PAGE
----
CNBC has interviewed quite a number of Business Roundtable-member CEOs this week, and Wednesday's talk with Alcoa's Klaus Kleinfeld and Duke Energy's Jim Rogers provided good perspective on the sluggish U.S. economy and the need for policymakers to make competitiveness a priority. (Video)
Maria Bartiromo talked to the two CEOs at the Clinton Global Initiative gathering in New York City. She inquired about the state of the economy:
Rogers: I think the economy has stalled out. We need to be honest about this and try to deal with it as it is. Some are predicting that the growth in GDP for the first half of next year will be 1% or less, and so while it might not technically be another recession, it clearly feels like a recession, and we see it with our customers. The demand for electricity is usually an early indicator of growth in the economy, and we see the demand not growing.
Bartiromo: What will it take to get demand moving again…?
Rogers: I think there are a couple things. First and foremost, you've heard this a lot: We need confidence. I think American business needs confidence. They need clarity in terms of what the policies that will be. We have a dysfunctional Congress, and that in and of itself creates its own impediment to people making investments and thinking clearly about the way forward.
Kleinfeld: I’ve always said that confidence is the area the economy needs to grow, and that’s exactly right. I think it puts a lot on the shoulders of leaders, in companies and in politics. I think what we need most is to have a real debate here in the U.S. about future competitiveness. in a way, we have so many tactical debates that are currently going on. As an immigrant [who] chose to come here, right?, You particularly feel that we're missing out on the big discussion that we need to have: How can we get more competitive?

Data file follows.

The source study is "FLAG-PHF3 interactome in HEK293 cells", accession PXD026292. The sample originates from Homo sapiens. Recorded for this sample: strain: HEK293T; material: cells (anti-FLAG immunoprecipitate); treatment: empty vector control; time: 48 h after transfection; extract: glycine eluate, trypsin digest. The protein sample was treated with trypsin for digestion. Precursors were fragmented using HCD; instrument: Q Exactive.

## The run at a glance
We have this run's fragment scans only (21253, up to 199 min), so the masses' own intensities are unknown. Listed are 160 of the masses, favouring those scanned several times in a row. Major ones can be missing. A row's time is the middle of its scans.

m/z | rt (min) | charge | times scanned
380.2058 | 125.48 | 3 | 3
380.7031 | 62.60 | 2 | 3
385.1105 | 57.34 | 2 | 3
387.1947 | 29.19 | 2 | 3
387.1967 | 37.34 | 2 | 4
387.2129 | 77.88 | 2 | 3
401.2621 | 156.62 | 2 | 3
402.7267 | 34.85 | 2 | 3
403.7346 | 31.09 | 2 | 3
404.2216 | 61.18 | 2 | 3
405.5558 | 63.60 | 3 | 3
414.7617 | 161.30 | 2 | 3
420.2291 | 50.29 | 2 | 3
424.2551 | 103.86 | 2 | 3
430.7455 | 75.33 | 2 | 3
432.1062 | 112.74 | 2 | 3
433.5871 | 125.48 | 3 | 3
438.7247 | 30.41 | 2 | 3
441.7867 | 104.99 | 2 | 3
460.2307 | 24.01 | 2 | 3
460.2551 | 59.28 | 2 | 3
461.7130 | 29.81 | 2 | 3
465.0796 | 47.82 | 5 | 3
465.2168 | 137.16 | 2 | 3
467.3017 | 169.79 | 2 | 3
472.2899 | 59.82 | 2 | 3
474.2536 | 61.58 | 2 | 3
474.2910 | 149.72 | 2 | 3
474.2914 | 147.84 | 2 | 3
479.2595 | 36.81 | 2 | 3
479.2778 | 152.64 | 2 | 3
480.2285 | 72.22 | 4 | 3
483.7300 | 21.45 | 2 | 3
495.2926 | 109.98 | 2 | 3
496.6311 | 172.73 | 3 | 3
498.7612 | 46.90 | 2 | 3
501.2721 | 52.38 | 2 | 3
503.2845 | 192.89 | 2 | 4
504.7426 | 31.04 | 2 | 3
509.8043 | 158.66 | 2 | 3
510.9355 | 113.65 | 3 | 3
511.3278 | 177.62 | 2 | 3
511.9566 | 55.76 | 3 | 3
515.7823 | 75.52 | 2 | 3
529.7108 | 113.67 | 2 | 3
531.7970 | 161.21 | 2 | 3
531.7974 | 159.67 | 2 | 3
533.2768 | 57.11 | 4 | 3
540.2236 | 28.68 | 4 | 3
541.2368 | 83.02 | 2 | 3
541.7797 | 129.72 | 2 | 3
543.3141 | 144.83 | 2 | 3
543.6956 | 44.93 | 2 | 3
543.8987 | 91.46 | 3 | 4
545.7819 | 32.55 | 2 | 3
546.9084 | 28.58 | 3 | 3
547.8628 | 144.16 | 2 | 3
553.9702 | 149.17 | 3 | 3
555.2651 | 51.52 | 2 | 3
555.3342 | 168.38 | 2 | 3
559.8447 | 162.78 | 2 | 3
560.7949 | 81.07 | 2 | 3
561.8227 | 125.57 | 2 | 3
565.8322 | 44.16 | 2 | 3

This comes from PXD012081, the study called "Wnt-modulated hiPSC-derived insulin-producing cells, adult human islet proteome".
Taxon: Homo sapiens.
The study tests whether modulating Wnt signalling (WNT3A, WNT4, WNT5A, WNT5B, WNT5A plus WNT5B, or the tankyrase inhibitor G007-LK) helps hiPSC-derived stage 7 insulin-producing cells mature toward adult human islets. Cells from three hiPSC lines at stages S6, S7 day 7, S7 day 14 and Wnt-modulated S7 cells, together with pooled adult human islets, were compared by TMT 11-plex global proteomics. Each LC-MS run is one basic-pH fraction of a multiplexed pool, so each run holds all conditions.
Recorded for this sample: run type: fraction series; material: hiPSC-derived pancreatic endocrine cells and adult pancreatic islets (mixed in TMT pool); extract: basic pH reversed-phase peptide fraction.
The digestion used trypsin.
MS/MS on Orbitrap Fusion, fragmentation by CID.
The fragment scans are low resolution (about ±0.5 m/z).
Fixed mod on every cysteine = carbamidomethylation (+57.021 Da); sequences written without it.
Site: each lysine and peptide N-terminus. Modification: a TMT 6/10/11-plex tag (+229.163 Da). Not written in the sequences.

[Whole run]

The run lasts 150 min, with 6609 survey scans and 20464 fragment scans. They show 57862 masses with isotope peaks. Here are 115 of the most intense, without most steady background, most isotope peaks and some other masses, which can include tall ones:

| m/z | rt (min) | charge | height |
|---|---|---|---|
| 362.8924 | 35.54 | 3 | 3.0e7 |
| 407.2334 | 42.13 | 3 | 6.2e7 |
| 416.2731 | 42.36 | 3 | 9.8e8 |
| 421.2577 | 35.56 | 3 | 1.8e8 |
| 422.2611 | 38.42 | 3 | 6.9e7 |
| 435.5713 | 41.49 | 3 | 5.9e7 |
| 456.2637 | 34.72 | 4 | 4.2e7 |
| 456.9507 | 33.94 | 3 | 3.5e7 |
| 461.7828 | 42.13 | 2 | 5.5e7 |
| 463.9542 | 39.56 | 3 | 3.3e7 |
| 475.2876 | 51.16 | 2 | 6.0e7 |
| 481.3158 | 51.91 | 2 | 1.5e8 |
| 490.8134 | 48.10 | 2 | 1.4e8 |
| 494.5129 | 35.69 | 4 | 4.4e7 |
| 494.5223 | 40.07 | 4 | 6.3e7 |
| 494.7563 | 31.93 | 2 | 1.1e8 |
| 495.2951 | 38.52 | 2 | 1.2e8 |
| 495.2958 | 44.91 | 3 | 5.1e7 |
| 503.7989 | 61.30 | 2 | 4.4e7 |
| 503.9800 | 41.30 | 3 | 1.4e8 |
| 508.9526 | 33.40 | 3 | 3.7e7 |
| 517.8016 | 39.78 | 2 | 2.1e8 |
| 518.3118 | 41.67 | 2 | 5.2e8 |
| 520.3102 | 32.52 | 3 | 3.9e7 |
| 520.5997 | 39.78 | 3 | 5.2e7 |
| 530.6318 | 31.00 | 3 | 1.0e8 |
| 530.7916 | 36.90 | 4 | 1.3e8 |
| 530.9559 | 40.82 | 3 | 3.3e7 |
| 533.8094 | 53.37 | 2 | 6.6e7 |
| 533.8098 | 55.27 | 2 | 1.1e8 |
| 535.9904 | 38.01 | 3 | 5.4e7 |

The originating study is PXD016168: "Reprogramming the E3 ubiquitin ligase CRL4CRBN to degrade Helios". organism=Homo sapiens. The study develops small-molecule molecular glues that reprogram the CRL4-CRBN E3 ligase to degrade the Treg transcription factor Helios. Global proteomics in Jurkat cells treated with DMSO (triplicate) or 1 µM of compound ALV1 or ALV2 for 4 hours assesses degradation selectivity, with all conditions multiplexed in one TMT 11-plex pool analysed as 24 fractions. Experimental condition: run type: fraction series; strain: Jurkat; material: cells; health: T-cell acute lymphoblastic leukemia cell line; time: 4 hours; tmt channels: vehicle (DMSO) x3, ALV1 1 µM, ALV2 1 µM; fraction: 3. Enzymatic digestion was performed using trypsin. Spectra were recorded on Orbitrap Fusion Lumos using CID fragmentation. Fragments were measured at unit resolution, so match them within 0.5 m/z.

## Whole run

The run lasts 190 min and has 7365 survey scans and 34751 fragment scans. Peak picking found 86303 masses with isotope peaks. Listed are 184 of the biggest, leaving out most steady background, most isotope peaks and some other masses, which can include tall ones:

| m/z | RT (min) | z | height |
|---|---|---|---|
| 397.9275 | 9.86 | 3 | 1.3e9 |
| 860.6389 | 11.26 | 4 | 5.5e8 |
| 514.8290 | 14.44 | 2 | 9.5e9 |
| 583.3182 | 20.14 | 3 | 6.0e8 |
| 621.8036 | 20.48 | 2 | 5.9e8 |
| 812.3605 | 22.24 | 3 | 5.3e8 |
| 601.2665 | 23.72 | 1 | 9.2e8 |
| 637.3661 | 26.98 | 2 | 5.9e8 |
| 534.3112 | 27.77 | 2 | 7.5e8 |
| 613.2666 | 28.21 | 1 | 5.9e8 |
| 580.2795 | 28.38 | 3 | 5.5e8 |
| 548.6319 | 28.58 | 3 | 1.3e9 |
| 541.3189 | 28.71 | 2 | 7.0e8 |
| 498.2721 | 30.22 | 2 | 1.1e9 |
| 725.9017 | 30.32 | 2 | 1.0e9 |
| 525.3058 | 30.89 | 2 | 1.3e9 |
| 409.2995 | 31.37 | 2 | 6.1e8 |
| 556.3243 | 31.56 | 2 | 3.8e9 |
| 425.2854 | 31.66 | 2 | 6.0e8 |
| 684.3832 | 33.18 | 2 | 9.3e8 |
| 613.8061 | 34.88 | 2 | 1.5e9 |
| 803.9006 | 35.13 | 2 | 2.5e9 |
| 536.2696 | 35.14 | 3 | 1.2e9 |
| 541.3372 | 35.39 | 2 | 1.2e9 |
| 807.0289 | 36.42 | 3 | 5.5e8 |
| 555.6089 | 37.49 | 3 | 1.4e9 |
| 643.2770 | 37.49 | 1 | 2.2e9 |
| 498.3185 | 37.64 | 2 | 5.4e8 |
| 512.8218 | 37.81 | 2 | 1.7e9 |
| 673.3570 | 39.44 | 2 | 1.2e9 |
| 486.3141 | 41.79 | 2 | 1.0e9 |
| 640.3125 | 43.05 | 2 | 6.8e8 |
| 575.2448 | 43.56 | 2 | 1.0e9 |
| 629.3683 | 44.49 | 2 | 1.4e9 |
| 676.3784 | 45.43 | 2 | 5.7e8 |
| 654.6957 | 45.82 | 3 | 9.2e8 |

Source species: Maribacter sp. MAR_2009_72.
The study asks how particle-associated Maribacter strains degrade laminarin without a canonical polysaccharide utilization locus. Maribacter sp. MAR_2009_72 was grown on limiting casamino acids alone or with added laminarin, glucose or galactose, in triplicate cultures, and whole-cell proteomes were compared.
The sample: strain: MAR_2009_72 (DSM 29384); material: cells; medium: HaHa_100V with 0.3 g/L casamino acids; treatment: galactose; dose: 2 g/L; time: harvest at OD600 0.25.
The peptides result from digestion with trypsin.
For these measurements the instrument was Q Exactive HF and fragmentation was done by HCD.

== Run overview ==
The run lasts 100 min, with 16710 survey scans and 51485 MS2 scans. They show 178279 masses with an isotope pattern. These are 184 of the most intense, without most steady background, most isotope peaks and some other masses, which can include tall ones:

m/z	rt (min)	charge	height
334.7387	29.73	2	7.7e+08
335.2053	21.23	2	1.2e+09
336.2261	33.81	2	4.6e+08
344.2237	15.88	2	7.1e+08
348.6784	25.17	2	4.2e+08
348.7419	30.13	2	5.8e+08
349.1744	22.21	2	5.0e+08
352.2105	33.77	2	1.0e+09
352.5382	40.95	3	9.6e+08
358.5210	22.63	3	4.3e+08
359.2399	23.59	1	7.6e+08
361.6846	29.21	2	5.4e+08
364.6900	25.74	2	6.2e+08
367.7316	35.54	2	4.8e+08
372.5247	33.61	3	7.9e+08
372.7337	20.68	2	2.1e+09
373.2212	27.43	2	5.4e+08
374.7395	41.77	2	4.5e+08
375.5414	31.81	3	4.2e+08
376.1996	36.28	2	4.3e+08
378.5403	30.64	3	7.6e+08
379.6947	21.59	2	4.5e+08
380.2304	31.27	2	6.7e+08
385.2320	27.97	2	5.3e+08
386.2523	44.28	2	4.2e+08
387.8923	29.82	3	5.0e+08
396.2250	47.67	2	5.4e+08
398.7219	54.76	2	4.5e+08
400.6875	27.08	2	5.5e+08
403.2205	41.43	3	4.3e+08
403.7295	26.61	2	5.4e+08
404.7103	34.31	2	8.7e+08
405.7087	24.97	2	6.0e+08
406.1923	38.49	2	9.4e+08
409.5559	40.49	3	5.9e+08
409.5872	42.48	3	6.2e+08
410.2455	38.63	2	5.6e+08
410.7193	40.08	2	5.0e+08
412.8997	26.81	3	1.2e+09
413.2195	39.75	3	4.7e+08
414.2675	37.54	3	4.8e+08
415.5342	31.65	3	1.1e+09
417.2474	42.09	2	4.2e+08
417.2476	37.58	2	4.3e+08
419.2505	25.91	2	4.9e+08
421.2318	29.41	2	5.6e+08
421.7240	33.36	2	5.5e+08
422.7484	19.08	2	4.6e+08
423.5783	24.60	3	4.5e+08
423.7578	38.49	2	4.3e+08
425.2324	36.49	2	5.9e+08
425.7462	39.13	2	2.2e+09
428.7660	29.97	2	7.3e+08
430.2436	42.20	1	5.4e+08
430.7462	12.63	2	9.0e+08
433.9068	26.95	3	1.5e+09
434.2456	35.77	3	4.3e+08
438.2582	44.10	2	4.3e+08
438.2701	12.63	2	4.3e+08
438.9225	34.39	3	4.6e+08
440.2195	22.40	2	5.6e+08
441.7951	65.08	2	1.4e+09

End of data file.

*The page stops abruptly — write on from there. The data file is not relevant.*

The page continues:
Business Roundtable releases its next CEO Economic Outlook survey soon [Update: Next Thursday, Sept. 29], and early indications are that the CEOs share Rogers' views that the economy is indeed slowing. The June outlook was generally optimistic, but economic indicators since then have trended down.
The interview also touched on metal prices, energy policy, innovation, and the lengthy obstacles foreigners face when trying to get a tourist visa to the United States. That last issue has really gotten some legs in the last several months. (Wall Street Journal, Sept. 9, "Lengthy Visa Waits Deter Travel to the U.S.")
More CNBC interviews with BRT-member CEOS (and thank you for the videos!):
Commissioner Mary Jo White -- US SEC not writing political spending rule http://t.co/p4oIgVWFMq Activist goal? Chill speech.
Tribute to Paul Otellini, retiring from @Intel after 39-year career, including as CEO. Congratulations. http://t.co/mFbYqg5Ds9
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